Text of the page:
The creation and distribution of John Jeheber’s updated Nuremberg Trial poster in 1967 coincided with an event that received much international attention, but very little mention in the U.S. - the 1967 International War Crimes Tribunal. Founded by British philosopher and Nobel Prize winner, Bertrand Russell, and by French philosopher and playwright, Jean-Paul Sartre, the International War Crimes Tribunal was conducted in two sessions; Stockholm, Sweden (May 2-10, 1967), and Roskilde, Denmark (Nov. 20 - Dec. 1, 1967). The aim of the tribunal was the exposure of crimes against humanity committed in Vietnam by the U.S. government and military. In his closing address to the Stockholm Session, Bertrand Russell said the following about the U.S. war on Vietnam:

"The United States is using fascist states to facilitate its plans for new levels of crime. Each day bombers leave Thailand to saturate Vietnam in steel pellets and liquid fire. Has one American city been attacked? Are Canada and Mexico bases for the destruction of America by a power on the other side of the world? If one American city suffered two hours of bombing such as has been inflicted for two years on Vietnam the world press would inform us rather fully. This imbalance is a clear indication of the great injustice we are investigating. The difference in power is matched by the indifference of the powerful and those who serve them or depend on their favour."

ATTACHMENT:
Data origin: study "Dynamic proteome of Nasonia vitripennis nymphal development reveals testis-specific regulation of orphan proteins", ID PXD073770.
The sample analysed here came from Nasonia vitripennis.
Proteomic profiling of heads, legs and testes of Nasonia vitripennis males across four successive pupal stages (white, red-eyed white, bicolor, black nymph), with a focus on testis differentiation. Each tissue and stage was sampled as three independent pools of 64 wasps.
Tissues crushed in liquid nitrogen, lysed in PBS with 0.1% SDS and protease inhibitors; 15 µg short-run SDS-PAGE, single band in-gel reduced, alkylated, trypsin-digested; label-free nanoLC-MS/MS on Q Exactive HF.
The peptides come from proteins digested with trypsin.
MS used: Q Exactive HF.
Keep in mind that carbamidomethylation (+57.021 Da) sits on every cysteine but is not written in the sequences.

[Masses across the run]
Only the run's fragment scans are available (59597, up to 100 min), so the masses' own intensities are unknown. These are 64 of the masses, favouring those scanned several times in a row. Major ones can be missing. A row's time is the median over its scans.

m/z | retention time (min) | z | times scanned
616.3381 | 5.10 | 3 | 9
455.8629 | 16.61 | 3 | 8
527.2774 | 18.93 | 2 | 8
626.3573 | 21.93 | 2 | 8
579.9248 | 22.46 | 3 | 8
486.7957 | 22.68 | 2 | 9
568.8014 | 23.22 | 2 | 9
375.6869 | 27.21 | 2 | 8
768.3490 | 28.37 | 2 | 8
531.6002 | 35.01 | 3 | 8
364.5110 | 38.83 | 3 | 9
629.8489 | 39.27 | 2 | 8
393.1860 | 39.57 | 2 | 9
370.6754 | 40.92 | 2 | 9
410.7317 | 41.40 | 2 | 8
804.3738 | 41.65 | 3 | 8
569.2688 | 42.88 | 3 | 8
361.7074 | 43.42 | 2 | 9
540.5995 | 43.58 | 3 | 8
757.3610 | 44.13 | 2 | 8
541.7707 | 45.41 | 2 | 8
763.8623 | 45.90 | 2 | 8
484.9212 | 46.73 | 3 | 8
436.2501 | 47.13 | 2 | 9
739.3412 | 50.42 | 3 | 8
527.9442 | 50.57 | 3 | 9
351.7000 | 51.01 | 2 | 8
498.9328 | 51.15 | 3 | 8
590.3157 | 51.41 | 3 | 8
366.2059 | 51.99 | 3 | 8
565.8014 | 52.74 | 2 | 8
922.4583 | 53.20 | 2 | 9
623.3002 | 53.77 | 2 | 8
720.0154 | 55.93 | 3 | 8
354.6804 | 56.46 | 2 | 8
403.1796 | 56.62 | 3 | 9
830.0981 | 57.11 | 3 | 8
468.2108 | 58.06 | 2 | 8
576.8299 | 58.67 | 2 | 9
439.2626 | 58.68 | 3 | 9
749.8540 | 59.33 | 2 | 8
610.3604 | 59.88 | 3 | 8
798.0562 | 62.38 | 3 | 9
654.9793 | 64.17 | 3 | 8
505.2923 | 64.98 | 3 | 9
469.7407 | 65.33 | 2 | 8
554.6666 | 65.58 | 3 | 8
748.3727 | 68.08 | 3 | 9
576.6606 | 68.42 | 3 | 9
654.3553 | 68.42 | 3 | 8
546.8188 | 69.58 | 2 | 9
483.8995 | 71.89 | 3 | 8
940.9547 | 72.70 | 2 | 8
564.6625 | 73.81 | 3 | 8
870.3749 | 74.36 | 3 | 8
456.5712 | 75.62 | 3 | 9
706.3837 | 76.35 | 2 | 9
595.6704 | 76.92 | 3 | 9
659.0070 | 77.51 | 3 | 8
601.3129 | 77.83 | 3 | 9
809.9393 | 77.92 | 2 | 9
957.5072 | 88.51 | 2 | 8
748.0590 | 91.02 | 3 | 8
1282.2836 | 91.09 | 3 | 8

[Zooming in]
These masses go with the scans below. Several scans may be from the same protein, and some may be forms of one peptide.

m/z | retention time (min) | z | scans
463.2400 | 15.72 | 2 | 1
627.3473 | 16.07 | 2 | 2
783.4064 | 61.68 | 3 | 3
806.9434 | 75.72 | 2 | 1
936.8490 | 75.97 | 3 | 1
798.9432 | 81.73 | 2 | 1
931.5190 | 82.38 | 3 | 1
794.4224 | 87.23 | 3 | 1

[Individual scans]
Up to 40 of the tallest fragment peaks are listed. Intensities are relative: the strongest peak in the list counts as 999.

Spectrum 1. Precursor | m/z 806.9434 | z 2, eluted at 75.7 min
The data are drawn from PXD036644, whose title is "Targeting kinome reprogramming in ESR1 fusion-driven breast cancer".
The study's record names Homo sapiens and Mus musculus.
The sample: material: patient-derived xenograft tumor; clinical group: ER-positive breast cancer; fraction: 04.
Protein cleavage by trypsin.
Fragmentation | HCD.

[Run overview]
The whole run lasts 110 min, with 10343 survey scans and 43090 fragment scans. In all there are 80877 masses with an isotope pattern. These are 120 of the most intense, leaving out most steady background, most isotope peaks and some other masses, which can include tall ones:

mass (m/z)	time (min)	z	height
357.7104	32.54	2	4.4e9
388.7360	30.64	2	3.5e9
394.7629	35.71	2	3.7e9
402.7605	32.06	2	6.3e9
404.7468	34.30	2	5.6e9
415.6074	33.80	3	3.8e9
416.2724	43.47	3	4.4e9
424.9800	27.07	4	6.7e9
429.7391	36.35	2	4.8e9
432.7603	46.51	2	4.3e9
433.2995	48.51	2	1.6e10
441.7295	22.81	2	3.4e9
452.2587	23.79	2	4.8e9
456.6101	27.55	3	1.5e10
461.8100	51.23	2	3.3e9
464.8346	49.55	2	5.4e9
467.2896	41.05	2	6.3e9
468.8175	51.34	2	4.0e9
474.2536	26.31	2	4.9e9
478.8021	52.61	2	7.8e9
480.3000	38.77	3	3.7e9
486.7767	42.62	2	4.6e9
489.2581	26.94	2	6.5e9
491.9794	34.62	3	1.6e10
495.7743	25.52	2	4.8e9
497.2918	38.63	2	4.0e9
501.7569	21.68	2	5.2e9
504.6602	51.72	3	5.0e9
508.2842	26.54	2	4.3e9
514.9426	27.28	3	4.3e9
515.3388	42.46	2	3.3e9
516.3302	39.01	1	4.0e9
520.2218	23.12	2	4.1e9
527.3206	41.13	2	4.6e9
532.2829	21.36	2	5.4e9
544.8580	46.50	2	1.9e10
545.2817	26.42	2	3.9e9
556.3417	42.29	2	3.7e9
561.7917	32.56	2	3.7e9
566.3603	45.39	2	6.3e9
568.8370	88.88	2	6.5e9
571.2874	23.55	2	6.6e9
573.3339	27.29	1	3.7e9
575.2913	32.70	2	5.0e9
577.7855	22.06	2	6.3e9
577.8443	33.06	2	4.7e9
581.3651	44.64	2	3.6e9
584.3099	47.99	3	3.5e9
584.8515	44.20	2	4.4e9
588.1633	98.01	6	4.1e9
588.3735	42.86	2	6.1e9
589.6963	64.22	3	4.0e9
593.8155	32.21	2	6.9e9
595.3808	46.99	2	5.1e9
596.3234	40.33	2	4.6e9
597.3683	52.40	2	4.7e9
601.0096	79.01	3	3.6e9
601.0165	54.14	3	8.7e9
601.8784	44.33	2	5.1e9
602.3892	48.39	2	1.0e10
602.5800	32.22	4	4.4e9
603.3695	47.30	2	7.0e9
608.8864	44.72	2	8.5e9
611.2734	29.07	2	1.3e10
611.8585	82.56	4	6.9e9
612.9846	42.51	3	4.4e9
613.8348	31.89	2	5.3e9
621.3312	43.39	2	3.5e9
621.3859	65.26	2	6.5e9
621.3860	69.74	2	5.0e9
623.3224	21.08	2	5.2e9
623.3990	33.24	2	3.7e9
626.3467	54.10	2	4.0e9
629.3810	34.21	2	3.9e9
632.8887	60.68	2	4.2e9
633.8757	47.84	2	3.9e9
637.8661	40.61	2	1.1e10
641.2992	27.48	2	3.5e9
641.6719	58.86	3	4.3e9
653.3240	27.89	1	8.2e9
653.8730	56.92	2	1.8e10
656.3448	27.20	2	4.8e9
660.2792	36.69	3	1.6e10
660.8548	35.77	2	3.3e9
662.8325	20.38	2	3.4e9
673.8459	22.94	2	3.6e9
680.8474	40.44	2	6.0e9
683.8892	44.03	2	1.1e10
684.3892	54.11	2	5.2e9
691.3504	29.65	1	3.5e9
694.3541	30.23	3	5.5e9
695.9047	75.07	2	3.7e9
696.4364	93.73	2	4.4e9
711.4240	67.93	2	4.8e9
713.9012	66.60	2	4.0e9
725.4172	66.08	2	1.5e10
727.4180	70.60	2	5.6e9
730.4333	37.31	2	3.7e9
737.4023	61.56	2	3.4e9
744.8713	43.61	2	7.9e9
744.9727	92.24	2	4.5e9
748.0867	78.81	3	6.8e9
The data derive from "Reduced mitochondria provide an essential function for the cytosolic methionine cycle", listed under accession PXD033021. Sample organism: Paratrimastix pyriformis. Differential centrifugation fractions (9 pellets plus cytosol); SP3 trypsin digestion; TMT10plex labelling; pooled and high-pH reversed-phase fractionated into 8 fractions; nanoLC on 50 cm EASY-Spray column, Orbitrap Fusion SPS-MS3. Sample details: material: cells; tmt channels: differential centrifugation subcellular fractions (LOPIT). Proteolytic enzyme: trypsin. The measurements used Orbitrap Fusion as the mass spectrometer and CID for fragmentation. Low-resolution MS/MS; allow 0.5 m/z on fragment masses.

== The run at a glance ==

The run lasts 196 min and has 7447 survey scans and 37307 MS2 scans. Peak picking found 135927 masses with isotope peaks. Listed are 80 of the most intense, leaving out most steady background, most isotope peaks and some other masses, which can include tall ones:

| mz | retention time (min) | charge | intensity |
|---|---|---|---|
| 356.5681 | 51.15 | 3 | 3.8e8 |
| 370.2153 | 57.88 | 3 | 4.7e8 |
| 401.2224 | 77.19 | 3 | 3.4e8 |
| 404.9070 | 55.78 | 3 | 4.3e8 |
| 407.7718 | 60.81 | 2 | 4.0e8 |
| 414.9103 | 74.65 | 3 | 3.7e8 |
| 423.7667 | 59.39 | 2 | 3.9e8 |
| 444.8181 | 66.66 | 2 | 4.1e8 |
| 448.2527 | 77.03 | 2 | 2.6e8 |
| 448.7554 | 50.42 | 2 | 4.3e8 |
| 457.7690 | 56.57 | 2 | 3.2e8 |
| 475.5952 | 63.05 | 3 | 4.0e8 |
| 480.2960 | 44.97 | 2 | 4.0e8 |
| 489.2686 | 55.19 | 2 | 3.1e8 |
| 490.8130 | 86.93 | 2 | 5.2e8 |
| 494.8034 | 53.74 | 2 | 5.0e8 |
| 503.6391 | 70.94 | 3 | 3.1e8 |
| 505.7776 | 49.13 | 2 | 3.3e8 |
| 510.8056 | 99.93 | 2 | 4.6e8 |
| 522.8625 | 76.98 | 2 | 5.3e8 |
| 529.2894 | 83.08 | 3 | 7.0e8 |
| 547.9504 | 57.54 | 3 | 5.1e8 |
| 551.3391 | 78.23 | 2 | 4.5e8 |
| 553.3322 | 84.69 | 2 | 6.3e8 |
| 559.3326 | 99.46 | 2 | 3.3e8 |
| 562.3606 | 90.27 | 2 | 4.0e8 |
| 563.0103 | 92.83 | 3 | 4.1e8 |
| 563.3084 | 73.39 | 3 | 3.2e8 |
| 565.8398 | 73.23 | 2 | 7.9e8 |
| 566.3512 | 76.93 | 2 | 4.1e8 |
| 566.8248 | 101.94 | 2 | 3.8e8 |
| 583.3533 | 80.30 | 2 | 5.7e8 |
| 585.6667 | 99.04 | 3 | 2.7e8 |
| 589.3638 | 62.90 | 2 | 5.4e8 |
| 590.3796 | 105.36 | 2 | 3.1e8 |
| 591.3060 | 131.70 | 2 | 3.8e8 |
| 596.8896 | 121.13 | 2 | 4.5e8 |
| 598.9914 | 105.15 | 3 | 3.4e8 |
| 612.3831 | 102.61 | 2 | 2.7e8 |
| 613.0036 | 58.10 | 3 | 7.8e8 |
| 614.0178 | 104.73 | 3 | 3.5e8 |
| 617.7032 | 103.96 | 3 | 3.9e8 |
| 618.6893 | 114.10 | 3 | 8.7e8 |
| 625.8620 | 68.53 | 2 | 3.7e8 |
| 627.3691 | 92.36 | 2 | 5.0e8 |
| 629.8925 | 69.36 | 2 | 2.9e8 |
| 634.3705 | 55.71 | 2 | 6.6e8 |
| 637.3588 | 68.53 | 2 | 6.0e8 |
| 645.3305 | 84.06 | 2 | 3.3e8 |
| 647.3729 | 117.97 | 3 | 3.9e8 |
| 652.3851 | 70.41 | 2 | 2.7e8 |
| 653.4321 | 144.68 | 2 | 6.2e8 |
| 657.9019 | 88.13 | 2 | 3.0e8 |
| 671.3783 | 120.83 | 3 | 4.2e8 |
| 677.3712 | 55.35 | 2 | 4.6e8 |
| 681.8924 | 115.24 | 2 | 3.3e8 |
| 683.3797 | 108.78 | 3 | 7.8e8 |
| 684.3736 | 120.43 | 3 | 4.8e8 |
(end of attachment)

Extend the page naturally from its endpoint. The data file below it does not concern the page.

In his address, On Genocide, presented to the Denmark Session, Jean-Paul Sartre stated that: "America is guilty of following through and intensifying the war, although each of its leaders daily understands even better, from the reports of the military chiefs, that the only way to win is to rid Vietnam of all the Vietnamese." [back to top]

LBJ and Lady Bird as Bonnie and Clyde - anonymous artist
Bonnie & Clyde – Anonymous artist. Offset poster. 1968. Published by "Alexicon Corp. © New York, New York." Image supplied by CSPG.

LBJ Bonnie & Clyde
In 1967 Warner Brothers Studios released director Arthur Penn’s Bonnie and Clyde, a blockbuster film starring Warren Beatty, Faye Dunaway, and Gene Hackman. Based somewhat loosely on the lives and misadventures of the Great Depression era bank robbers, Bonnie Parker and Clyde Barrow, the film was extremely popular and received ten Academy Award nominations - winning two Oscars for Best Supporting Actress and Cinematography.

What is important to realize here is that the Bonnie and Clyde film was groundbreaking for its unprecedented graphic violence, the likes of which had never before been seen in movies. The bloody onscreen mayhem was understood as a reflection of the real world; the agony of Vietnam was on everyone’s mind, as were the cities burning across America in uprisings against racial oppression. 1967 would be the year African American radical H. Rap Brown proclaimed: "Violence is as American as cherry pie."